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Discussion Starter #1
Hello everyone from this way of the world,

This website is probably the best VW enthusiasts site I've come across. Very very helpful and I hope one of you kind folk will be able to offer me some advice please.

My other half has a 2003 Golf GT TDI 130 (PD) and since I have known her it has had a whistle. It whistles when you firmly accelerate in any gear, but if you accelerate gently it doesn't. So initially I thought it was a boost leak. I set about making a home made boost keak tester as follows:

80mm silicone coupler, galaxy hot chocolate jar lid, tyre valve and washer/clamps etc:



75mm to 40 mm silicone reducer, tuna chunks tin (cleaned) and clamps:



Fitted as follows:





Now I don't own an air compressor, so I used a garden pressure sprayer and tapped in a pressure guage. This can hold 50 psi before it starts leaking air so does the job:



I capped of the breather pipe for the cam cover and pumped away. As quick as I was putting air in, it was seeping out. I tracked it to the charge cooler (intercooler) and found it pouring air out from one of the seems. So I got a replacment and fitted it today. I re-tested the system and seem to have a fairly tight system.

However, it STILL whistles when driving!!! I cant believe it. Now my partner tells me it only started whistling when she had a new exhaust fitted (front section) about two years ago and before I had met her. Could there be a leak on the exhaust side of the turbo? Interestingly there is a flexi joint just after the turbo in the exhaust which leaks smoke if you cause the engine to stall!? You can see the scorch marks on the flexi joint. Could this be the cause of the whistle?



I'll try and get some video's posted of what I mean by the smoke coming from the flexi joint when causing the engine to stall.

Hope someone can help.

Best wishes
Steve
 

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Yeh it could, it's very likely that it's leaking from there, that's where they always go, at the expensive part. The intercooler doesn't look to healthy either, I'd consider getting one of those front mounted ones from ebay, I think they're less than £80 and by the looks of things you could easily make it fit and redo the boost pipes for it. I don't know if it'd be worth getting second hand because it's probably a common fault on our side of the pond with all the salt and that on the roads.:)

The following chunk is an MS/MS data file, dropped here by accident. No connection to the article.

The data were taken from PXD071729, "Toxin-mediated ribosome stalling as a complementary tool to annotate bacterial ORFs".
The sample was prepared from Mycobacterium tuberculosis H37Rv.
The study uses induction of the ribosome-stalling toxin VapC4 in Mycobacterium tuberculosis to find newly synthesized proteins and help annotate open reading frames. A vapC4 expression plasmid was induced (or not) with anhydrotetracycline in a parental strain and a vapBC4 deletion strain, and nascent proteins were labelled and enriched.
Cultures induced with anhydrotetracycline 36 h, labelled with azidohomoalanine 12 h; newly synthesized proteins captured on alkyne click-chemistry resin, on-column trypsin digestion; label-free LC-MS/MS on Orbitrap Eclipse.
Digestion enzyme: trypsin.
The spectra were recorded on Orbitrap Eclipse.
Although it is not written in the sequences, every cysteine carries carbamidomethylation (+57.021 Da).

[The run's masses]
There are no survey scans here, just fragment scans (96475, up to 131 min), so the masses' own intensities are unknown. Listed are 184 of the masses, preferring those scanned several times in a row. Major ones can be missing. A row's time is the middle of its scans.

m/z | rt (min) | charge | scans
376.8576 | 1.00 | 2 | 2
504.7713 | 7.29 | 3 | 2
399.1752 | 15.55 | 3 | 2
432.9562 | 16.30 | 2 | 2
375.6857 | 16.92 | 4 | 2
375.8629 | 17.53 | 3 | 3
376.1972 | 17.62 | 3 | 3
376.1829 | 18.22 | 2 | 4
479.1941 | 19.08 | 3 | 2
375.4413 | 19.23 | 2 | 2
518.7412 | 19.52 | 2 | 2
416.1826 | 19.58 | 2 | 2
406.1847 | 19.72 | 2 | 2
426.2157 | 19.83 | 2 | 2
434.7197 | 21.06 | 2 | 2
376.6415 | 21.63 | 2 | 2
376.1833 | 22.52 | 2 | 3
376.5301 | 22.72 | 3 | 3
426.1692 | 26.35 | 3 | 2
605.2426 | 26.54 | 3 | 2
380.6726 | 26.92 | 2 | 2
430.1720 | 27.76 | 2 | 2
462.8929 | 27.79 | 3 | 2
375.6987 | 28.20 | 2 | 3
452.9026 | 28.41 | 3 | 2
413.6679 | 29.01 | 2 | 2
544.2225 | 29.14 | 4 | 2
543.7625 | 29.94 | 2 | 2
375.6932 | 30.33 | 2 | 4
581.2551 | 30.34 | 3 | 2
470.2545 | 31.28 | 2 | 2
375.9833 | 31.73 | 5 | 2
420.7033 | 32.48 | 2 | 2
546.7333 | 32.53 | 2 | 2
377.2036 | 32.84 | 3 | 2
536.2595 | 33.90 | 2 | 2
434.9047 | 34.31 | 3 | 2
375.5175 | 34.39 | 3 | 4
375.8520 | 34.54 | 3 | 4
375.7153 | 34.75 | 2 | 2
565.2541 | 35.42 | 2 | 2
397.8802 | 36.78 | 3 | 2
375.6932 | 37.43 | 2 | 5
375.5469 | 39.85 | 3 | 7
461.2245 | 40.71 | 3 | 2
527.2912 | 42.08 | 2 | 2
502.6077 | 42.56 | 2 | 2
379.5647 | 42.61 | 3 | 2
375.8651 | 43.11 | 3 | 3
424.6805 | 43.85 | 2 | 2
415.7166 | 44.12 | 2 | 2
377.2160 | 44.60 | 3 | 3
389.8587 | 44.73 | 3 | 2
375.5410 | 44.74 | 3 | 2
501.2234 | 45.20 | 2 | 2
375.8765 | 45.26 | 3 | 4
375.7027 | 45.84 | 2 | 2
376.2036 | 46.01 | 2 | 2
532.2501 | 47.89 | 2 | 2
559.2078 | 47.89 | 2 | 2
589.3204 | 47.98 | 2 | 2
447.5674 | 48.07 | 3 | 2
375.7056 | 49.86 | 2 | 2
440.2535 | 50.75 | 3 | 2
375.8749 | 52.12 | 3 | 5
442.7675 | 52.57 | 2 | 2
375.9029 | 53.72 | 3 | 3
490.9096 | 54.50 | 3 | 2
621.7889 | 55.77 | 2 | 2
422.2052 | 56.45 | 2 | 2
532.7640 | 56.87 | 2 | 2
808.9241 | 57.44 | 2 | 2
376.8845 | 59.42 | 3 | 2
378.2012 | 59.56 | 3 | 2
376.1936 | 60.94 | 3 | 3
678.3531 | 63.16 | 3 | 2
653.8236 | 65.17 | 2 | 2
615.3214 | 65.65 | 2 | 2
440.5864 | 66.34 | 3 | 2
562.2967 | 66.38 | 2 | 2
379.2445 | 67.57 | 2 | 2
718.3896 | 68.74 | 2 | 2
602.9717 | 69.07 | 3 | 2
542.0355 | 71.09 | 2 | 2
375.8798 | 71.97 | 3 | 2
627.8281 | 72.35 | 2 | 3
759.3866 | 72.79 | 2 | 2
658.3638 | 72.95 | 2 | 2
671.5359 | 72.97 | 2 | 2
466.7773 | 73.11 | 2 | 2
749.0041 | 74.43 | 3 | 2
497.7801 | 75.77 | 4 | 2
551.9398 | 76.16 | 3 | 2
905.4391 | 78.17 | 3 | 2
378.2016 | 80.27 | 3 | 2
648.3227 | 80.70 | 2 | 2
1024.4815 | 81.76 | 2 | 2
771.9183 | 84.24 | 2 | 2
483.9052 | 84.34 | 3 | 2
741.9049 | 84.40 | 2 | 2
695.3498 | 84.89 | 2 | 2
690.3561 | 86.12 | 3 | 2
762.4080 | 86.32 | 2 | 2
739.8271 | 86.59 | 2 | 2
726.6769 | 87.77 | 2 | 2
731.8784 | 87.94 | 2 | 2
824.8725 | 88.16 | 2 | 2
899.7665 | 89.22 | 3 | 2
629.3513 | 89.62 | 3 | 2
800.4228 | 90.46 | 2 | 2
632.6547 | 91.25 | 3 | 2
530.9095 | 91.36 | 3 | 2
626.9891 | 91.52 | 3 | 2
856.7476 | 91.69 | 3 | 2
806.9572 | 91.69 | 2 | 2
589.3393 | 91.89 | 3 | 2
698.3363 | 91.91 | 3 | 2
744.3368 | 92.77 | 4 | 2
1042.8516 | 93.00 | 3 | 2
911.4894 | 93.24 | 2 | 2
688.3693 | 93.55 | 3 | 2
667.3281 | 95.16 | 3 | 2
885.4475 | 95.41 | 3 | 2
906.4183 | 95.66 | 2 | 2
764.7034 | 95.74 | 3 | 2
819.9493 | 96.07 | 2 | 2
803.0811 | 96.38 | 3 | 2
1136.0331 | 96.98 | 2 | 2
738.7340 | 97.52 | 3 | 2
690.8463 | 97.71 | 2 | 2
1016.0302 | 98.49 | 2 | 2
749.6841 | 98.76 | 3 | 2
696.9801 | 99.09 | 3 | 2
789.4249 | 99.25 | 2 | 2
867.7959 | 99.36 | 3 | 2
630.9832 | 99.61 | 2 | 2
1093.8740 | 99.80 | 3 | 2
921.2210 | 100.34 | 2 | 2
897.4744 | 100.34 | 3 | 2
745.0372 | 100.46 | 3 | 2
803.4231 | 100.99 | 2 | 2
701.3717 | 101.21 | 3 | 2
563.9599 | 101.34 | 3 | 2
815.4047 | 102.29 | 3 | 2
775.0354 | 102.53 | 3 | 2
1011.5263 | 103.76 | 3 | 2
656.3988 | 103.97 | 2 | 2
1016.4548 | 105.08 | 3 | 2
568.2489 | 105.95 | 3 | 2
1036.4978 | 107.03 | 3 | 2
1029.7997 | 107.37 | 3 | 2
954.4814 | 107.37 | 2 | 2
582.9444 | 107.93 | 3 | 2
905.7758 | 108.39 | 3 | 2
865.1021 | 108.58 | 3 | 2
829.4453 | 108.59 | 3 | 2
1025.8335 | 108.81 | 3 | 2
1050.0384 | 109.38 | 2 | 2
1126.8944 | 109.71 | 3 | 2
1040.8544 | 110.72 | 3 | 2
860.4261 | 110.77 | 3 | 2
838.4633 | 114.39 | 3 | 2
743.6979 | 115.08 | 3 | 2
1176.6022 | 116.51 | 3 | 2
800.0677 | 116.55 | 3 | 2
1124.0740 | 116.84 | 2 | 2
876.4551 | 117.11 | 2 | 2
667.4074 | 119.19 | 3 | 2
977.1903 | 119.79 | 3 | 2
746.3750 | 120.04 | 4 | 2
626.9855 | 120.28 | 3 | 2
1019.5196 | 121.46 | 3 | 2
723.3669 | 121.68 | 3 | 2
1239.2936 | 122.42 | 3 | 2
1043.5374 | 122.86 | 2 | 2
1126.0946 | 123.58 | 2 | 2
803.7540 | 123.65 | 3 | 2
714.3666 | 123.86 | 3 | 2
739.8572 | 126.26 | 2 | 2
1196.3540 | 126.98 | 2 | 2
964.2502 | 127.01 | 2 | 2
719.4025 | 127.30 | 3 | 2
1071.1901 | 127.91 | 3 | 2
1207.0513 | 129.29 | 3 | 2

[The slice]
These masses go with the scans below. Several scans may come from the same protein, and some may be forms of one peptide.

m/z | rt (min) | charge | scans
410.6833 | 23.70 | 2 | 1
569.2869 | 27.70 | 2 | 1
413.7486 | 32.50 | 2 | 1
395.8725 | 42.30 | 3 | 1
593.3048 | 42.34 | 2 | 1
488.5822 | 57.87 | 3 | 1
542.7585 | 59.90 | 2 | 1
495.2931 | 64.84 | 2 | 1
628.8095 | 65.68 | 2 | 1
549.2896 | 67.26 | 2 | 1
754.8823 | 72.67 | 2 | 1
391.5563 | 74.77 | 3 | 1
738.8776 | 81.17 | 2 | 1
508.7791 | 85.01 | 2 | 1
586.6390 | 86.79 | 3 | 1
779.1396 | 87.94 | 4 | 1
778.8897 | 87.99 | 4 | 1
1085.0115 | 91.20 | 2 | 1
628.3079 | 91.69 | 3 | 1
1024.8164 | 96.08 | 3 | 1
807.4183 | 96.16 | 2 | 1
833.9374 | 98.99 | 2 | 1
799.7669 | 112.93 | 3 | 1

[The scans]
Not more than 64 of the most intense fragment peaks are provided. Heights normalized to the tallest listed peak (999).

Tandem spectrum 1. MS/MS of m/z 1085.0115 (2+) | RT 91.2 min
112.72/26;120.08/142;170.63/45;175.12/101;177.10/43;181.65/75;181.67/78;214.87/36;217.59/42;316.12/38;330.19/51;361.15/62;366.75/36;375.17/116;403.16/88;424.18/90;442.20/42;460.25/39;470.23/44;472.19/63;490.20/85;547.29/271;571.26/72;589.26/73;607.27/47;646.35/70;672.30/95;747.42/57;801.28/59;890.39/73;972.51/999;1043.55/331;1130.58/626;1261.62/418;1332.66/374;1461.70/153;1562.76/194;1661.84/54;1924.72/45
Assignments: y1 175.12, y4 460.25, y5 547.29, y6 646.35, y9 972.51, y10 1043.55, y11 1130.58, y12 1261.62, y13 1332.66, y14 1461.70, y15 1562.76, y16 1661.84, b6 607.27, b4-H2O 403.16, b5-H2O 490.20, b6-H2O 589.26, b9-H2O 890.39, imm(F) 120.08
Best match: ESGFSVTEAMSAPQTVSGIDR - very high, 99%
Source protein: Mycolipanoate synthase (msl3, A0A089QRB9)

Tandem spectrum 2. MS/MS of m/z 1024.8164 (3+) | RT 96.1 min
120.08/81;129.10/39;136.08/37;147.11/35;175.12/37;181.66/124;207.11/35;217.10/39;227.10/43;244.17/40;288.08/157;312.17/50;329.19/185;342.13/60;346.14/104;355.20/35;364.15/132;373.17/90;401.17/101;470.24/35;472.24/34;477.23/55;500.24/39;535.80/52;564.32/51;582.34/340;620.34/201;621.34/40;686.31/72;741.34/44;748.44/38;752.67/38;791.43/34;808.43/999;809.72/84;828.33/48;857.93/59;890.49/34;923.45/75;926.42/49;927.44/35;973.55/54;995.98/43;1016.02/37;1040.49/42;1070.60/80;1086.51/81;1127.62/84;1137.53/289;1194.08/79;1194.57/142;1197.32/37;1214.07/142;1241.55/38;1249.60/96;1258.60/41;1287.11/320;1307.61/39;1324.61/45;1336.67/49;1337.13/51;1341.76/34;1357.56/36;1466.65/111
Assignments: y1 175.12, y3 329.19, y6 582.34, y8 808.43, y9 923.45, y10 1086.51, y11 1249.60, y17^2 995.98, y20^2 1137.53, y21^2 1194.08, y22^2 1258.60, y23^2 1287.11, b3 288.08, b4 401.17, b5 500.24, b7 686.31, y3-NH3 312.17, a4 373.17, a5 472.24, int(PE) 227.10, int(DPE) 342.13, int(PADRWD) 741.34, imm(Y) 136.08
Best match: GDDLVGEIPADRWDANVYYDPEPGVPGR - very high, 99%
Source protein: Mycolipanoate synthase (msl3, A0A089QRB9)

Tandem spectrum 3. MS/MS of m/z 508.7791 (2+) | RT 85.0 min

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Yes, and they could have cut out the cat or muffler. That will cause some serious turbo whistling.

Where there's smoke like that there's a leak...unless you've got a unique updraft coming through the exhaust tunnel which is blowing exhaust all the way back to the engine bay...which isn't likely. You can see soot buildup around the flex pipe on the heat shield...

At least you found the boost leak! PS, I added the intercooler video to the boost leak article, it may help someone else as well!
 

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Discussion Starter #5
Thank you guys. I purchased a new stock intercooler from ebay and came the next day for £117 which is about $189 for everyone else. Fitted perfectly and is made by Valeo who made the original OEM intercooler. Just not badged as a VW part.

My girlfriend tells me that the cat went in the first place and she got a good deal on a whole new exhaust. The exhaust runs from the turbo, down the flexi joint to the cat then to a seam in the exhaust clamped to another section running to the back box. No other signs of soot scorching I can see.

I will try and get it up on a ramp or something with the engine running. If you sharply raise the revs to 3000 rpm you can hear the whistle when the car is not moving. Generally the whistle occurs whilst the car is in motion.

No worries with the video. For some reason my phone wouldn't record sound otherwise the air gushing noise would have made it better.
 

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Small Exhaust Leak Inspection Technique

When you get the obvious 'smoke leakers' fixed, you can locate small exhaust system leaks with a telescoping inspection mirror. When an exhaust leak touches the mirror it will fog it up. The telescoping requirement is just to keep you from burning yourself and to get into tight locations.

Glass mirrors work the best and you can do a system response check by placing the mirror at the tailpipe to make sure that the conditions are right for the moisture in the exhaust gases to condense on the inspection mirror face.
 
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